Arlington city council members unanimously voted Tuesday night in favor of the proposed tax plan to fund approximately half of the $1 billion baseball stadium plan announced last week.
The measure now heads to Arlington voters for consideration in November.
The Texas Rangers announced Friday that the team has agreed to stay in Arlington through 2054, its home since relocating from Washington, D.C., after the 1971 baseball season.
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A big part of the renewed agreement with the city is the plan for a big stadium – one complete with a retractable roof.
Half of the $1 billion to fund the stadium would come from the city in the form of taxes, including a half-cent sales tax. The same plan was used to fund construction of the Dallas Cowboys' AT&T Stadium, which opened in 2009.
"Tonight's action by the City Council is an important step in the process in this public-private partnership to build a new ballpark for Arlington and our fans. We're excited about the possibility of calling Arlington home for many years to come," said Rangers co-chairman Ray Davis in a statement after the vote Tuesday.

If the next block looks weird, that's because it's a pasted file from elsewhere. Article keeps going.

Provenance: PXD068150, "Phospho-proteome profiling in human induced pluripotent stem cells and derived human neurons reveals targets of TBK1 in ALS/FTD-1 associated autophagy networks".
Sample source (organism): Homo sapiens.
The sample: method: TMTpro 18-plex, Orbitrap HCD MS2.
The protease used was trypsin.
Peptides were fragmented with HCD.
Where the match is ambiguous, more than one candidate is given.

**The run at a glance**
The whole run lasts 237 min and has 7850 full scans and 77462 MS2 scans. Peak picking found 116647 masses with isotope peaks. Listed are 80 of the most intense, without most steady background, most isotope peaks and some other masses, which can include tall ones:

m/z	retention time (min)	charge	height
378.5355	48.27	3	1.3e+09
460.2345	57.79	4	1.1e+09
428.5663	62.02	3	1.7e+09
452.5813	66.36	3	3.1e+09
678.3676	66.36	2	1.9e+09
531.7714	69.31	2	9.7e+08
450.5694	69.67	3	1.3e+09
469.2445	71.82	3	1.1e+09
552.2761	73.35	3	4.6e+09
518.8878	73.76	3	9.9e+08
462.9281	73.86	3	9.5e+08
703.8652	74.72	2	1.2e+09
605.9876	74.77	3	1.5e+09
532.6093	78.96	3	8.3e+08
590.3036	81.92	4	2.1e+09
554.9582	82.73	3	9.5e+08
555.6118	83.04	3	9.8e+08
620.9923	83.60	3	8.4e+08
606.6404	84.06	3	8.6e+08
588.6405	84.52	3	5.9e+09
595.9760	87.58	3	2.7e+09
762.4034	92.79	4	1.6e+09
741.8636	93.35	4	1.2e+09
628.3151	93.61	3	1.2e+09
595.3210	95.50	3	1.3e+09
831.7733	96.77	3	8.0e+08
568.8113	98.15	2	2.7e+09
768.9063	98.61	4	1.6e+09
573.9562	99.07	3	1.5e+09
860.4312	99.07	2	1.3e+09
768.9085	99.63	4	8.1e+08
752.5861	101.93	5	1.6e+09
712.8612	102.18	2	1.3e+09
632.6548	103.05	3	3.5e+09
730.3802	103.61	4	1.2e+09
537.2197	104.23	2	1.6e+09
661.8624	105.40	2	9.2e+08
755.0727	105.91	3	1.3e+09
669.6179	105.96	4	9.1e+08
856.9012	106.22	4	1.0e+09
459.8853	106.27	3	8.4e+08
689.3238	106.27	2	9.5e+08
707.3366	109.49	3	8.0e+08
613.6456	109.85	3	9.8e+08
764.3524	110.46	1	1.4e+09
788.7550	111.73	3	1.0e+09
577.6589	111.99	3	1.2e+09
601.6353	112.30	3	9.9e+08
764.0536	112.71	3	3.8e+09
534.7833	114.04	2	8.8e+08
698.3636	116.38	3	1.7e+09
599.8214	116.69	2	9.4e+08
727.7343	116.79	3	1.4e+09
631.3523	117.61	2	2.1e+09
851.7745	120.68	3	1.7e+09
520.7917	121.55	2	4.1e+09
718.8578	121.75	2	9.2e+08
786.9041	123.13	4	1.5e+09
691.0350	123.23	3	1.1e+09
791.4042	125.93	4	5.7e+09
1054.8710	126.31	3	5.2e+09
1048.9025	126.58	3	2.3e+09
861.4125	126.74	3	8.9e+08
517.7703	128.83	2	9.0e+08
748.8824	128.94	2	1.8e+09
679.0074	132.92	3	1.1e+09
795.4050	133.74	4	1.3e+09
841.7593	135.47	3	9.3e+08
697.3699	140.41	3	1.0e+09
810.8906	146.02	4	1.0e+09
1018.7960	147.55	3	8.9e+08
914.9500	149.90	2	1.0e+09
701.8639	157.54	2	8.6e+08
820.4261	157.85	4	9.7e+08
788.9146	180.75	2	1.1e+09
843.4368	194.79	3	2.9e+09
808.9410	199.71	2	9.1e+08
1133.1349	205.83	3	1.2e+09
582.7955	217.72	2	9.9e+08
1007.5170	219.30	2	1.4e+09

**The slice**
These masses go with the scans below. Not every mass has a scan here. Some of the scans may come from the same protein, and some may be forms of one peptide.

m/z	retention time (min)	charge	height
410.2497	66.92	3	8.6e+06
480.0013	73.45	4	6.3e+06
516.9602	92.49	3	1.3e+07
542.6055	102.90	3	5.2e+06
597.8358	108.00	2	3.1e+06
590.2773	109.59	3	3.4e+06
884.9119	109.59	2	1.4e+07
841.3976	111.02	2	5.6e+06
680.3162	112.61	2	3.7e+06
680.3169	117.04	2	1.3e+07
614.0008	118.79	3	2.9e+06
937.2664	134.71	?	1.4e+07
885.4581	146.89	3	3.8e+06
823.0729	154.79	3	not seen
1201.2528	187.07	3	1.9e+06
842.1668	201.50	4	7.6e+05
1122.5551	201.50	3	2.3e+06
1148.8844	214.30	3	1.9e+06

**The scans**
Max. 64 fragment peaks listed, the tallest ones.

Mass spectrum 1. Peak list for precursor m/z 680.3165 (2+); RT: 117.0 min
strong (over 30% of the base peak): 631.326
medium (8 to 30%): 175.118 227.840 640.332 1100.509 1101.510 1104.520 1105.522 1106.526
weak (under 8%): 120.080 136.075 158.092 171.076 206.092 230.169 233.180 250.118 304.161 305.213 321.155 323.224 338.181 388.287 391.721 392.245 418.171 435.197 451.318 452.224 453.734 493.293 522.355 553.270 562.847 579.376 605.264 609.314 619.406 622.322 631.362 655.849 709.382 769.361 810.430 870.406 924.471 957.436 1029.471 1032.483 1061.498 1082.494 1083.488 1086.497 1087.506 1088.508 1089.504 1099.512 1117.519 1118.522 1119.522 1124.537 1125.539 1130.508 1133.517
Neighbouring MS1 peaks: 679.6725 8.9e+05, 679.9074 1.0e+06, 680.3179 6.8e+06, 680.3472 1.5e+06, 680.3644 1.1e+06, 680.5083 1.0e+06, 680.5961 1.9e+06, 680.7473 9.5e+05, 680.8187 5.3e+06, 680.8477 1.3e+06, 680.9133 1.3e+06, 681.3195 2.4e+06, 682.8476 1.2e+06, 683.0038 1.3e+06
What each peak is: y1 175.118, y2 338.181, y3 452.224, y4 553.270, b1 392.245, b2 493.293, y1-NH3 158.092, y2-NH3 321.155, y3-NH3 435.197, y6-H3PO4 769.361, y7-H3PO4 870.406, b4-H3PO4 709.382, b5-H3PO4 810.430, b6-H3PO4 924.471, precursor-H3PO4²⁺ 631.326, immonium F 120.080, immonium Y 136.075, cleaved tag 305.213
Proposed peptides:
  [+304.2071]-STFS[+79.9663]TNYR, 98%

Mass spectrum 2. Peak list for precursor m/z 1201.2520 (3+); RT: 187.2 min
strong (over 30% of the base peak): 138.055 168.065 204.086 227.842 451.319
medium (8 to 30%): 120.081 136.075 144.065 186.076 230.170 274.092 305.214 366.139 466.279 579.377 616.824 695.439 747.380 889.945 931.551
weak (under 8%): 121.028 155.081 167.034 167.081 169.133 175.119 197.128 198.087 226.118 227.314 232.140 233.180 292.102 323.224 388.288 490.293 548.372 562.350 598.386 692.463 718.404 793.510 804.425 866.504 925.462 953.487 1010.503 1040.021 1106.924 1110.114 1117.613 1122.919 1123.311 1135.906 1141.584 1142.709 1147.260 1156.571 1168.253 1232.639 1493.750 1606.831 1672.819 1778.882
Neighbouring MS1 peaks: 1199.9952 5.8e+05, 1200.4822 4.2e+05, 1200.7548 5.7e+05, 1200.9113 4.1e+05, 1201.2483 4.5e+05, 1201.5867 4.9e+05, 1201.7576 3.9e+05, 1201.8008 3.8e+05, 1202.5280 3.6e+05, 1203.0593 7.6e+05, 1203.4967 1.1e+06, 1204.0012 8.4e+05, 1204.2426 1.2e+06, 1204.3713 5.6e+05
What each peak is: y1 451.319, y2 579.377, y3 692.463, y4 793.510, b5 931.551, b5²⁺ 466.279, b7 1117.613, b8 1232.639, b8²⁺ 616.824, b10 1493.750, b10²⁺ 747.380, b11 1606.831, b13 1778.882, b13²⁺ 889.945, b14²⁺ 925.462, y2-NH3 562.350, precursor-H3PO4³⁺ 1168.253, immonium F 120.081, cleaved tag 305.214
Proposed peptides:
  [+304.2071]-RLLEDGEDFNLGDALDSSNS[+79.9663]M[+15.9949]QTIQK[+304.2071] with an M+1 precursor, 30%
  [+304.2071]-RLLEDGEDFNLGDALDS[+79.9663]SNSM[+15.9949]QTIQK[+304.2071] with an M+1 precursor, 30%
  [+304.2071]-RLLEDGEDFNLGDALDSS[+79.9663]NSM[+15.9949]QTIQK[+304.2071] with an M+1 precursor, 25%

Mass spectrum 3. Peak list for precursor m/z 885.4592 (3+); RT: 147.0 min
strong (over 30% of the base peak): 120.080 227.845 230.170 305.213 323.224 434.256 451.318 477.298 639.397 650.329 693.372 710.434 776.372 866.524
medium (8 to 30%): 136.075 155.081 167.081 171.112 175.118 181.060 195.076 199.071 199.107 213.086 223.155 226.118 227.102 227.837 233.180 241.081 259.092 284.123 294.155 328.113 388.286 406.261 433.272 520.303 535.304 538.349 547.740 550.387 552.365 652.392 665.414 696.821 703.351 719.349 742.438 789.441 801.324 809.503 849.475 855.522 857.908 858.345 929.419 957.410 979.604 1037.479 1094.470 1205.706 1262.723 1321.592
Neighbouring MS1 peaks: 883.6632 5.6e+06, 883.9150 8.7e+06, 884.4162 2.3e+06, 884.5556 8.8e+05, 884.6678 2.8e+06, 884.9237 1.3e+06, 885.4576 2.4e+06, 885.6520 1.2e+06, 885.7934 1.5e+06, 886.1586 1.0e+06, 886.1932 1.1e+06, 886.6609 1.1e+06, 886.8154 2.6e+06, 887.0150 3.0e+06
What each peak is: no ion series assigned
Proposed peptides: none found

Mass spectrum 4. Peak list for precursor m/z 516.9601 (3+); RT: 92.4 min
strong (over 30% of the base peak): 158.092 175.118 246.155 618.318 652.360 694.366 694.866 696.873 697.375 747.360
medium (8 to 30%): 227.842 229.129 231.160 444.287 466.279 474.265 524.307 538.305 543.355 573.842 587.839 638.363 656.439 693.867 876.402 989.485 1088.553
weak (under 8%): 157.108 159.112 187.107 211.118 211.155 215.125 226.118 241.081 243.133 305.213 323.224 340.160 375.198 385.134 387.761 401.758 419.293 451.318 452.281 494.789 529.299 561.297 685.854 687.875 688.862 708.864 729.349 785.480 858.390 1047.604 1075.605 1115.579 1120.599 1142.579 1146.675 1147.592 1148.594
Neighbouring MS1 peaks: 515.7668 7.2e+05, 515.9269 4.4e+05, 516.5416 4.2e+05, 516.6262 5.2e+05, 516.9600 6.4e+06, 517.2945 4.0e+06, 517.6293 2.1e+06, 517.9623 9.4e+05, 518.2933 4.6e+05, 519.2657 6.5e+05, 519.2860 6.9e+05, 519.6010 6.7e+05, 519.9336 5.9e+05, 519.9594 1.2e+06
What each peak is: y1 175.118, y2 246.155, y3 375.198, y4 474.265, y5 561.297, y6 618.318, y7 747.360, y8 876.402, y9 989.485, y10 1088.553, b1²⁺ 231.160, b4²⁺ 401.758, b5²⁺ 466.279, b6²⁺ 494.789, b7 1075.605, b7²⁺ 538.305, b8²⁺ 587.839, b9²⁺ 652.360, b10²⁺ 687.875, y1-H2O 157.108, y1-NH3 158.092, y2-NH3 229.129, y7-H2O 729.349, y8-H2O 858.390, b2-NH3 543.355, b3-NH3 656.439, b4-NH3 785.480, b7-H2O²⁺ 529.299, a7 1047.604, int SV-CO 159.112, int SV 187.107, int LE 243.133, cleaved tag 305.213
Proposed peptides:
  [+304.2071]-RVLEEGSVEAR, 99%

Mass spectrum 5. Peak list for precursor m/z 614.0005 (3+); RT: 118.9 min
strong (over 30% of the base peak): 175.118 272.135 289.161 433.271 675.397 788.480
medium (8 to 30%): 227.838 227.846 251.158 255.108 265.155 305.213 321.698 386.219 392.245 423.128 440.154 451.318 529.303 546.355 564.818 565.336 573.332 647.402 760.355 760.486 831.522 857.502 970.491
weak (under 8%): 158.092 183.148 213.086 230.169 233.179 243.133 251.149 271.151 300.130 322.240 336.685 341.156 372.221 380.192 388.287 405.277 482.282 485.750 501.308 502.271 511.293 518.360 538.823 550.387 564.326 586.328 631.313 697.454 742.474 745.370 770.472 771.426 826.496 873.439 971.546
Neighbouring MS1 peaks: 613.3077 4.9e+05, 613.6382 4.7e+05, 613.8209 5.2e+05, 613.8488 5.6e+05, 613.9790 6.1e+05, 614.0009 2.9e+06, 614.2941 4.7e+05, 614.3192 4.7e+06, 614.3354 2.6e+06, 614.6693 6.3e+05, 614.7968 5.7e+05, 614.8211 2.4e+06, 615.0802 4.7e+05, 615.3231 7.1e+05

Discussions with the team began years ago, but "became more active" in recent months, according to City Manager Trey Yelverton.
In addition to the existing half-cent sales tax now being used to pay for AT&T Stadium, the city's portion of the Rangers new home would be funded by a 2 percent hotel occupancy tax and a 5 percent car rental tax.
The Rangers, who Yelverton said want to move into their new home in time for the 2020 baseball season, would pay $2 million in rent each year.
"This is an opportunity for us to continue the momentum and not step back years from where we're at and keep a partner here who has become a part of the fabric of the community that is part of our DNA," said Arlington Mayor Jeff Williams.
Arlington City Council's Rangers Work Session